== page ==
Wednesday, January 7, 2004
A 44-year-old Wisconsin man has been charged with criminally negligent homicide in the September death of a hunting companion.
The District Attorney's Office filed charges Wednesday against Douglas Jones for the Sept. 20 death of Gerald Holverson. Holverson, reportedly a lifelong friend of Jones', died from a black-powder gunshot wound.
The charge, criminally negligent homicide, is a Class 5 felony. Jones was issued a felony summons listing a date to appear at the Routt County Court. If he complies with the summons, he will not be arrested.
Routt County Sheriff's Lt. Richard Wood said Jones knows a summons is coming from the District Attorney's Office.
Jones was the sheriff's office's primary suspect in the shooting, Wood said.
"There has been a lot of work done on it," Wood said. "It has come to the point where the DA's office finally agreed charges were appropriate."
At the end of October, Routt County Coroner Dwight Murphy ruled the death a homicide. At that time, Murphy said his ruling was based on witnesses' accounts of what occurred, the time of day and information from the Routt County Sheriff's Office investigation. Murphy's ruling was independent of any charges from the DA's office.
Holverson died between 5:45 and 6 a.m. Sept. 20, the death certificate states.
From the beginning of the investigation, the sheriff's office has said the shooter was a lifelong friend and in the hunting party with Holverson. Murphy said the shooter thought he was firing at an elk. He had a licensed to kill a bull elk, which requires the animal have antlers.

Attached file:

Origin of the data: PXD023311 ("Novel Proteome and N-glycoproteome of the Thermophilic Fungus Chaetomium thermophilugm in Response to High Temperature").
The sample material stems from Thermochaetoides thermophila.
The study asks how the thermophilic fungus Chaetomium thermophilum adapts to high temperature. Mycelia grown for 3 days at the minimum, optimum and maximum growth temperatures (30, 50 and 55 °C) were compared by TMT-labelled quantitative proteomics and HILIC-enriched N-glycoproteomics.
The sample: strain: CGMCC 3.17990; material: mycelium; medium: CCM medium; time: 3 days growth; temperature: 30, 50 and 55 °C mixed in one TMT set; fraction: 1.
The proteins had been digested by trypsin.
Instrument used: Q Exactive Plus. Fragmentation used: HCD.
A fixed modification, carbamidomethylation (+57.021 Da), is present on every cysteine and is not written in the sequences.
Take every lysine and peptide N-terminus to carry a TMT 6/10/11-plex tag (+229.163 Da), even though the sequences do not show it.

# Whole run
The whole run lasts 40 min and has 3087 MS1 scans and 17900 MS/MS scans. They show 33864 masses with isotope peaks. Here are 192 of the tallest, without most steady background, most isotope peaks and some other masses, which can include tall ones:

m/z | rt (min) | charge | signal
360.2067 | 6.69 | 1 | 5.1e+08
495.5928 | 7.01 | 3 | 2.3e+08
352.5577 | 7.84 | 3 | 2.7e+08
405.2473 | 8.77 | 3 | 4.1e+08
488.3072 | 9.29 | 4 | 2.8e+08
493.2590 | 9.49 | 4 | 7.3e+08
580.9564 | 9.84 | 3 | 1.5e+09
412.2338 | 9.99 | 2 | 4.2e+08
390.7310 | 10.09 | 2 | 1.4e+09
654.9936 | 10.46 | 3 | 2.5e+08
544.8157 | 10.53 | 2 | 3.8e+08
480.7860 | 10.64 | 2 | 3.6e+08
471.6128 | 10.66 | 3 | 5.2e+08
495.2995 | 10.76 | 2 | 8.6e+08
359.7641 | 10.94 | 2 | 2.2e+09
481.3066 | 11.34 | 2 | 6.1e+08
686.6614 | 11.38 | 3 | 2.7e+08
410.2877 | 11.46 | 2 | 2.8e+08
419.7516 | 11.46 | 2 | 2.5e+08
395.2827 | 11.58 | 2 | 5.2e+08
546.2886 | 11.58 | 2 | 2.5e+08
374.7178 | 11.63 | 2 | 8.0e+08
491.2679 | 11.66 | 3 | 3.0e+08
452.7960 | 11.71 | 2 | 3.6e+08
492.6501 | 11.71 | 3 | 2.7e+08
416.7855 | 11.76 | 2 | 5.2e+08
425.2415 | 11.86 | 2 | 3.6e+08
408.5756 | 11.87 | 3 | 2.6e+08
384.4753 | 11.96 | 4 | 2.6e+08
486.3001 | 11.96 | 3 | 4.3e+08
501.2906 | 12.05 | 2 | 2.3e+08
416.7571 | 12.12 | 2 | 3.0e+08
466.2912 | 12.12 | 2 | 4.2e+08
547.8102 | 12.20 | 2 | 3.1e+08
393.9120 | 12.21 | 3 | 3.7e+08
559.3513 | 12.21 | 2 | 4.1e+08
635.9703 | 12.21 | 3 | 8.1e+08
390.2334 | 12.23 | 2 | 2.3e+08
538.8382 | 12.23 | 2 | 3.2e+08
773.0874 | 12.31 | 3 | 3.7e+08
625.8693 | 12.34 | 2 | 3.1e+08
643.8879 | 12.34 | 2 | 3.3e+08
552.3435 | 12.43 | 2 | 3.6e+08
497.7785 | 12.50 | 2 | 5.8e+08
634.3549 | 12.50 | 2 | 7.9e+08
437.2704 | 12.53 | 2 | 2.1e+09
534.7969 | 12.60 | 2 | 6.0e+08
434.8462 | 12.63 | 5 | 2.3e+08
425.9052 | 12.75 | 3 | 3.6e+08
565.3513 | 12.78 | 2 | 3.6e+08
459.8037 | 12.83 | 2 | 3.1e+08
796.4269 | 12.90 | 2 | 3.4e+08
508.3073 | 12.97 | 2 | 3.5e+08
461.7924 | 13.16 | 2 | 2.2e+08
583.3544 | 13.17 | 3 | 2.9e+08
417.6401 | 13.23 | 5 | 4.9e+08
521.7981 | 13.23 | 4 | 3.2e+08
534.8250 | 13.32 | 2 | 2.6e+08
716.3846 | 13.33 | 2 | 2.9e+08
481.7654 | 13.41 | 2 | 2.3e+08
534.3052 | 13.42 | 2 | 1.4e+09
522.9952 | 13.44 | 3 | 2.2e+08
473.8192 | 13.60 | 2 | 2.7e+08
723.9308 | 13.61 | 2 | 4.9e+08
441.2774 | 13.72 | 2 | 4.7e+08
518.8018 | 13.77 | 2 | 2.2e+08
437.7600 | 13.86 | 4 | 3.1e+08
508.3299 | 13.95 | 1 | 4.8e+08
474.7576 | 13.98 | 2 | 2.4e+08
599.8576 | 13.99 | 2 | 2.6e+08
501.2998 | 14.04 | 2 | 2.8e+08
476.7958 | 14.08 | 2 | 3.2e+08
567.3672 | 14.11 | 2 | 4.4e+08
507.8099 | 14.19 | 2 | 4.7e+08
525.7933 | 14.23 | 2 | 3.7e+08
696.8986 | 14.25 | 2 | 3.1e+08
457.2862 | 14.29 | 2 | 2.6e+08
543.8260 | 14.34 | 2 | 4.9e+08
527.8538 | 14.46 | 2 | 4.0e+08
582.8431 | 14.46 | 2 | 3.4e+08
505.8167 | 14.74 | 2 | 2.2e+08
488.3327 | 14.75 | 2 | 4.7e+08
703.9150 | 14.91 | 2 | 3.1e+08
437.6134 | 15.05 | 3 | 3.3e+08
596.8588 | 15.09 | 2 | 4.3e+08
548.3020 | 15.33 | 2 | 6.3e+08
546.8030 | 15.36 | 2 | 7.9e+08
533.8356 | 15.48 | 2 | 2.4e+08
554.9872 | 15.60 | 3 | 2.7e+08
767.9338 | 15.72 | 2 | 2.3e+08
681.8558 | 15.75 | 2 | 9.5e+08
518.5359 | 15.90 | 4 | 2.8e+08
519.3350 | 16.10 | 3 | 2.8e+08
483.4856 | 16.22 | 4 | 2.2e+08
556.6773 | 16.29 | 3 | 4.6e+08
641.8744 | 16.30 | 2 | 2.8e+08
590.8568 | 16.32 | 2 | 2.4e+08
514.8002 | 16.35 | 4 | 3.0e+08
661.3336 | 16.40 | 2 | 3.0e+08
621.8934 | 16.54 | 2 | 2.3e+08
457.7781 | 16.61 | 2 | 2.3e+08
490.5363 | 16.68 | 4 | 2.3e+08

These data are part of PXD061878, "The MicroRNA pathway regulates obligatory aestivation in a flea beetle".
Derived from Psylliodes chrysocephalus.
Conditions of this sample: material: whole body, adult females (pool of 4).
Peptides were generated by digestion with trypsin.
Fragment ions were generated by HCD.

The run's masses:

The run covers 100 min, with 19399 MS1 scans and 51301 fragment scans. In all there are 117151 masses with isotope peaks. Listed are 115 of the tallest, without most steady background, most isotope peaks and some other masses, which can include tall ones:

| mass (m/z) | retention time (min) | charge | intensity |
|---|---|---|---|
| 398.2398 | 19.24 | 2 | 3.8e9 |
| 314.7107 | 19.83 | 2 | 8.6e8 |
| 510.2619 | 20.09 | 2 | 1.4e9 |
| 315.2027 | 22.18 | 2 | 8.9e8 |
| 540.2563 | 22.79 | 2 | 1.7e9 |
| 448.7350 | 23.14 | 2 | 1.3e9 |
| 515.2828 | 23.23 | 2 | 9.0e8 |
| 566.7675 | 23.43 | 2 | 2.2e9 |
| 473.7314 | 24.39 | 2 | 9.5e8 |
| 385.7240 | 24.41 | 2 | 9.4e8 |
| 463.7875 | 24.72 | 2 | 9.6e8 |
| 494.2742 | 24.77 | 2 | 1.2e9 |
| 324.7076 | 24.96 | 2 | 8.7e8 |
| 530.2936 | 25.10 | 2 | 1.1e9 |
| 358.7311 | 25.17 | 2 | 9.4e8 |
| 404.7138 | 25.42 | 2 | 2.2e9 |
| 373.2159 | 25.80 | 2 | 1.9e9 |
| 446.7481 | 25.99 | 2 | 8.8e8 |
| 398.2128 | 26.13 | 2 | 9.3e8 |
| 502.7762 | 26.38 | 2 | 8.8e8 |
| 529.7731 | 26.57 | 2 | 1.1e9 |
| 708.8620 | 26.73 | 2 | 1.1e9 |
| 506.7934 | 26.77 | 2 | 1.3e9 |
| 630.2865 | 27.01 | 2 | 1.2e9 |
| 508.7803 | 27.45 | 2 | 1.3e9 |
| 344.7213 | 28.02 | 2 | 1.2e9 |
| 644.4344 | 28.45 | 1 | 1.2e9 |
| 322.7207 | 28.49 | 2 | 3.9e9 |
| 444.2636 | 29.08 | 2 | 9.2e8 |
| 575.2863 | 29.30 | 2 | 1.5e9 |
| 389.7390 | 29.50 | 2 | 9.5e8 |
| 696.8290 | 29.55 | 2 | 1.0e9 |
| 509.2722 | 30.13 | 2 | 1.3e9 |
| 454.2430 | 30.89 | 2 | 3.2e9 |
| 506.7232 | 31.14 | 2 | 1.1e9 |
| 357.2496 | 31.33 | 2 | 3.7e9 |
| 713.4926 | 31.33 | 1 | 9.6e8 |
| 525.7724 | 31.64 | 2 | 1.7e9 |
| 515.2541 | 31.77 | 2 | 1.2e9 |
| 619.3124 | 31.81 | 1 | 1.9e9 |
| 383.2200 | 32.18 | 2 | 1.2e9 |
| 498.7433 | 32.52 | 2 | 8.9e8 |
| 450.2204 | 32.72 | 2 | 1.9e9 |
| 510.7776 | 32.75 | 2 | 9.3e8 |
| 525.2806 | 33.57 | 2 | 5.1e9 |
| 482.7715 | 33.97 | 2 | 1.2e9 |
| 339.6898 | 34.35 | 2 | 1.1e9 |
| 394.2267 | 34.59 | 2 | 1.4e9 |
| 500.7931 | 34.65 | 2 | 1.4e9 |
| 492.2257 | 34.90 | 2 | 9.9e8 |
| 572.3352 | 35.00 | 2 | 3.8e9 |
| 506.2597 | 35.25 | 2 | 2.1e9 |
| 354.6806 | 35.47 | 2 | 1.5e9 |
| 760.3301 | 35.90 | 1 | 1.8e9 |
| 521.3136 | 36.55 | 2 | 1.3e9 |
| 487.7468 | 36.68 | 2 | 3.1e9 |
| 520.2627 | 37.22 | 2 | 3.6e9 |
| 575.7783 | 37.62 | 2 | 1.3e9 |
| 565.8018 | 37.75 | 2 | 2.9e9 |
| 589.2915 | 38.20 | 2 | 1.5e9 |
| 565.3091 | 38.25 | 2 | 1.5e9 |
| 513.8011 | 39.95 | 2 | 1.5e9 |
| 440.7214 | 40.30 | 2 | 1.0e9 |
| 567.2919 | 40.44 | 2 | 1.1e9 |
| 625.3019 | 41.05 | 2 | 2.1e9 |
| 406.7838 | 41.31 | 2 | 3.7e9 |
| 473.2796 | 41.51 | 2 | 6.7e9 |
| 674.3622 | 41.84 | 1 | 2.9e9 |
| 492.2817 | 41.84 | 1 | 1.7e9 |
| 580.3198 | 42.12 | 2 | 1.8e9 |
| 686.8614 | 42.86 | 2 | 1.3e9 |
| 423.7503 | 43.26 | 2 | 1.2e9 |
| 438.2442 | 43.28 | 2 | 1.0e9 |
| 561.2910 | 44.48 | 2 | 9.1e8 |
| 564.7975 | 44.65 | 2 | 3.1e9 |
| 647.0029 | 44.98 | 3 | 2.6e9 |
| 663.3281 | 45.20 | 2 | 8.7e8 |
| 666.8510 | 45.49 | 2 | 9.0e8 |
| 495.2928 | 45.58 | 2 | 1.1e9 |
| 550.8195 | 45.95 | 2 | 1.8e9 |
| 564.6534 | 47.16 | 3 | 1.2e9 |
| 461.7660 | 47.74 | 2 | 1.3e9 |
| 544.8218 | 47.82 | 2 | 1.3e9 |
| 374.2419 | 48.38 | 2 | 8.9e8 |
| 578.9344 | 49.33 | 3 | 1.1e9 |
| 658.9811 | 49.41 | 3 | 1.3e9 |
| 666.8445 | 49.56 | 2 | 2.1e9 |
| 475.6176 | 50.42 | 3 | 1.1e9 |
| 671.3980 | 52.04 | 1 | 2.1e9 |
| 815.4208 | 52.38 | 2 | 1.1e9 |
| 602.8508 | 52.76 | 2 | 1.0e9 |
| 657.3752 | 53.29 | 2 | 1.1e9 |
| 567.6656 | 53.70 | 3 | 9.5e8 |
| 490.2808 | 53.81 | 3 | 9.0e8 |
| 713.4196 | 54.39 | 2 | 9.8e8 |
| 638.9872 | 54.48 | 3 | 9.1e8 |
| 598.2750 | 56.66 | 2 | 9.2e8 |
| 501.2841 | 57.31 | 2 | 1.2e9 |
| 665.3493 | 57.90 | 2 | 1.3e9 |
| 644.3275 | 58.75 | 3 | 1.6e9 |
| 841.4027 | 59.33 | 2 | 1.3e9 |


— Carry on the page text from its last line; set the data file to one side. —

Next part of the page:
The autopsy reports indicated Holverson died from a black-powder gunshot from a .54 caliber muzzleloader. The bullet went into his back in the right shoulder area behind the armpit.
Holverson died on Bureau of Land Management land about a mile west of Waller Reservoir in the King Mountain area of South Routt. He was one of six people in a hunting party from Wisconsin and Indiana that had been hunting for about a week.
Three were bow hunters, including Holverson, and the other three were muzzleloaders. The group had numerous hunting licenses, including those to kill elk and deer.
At the time of the shooting, the only piece of orange clothing Holverson was wearing was a faded orange hat. Colorado hunting law does not require bow hunters to wear any orange.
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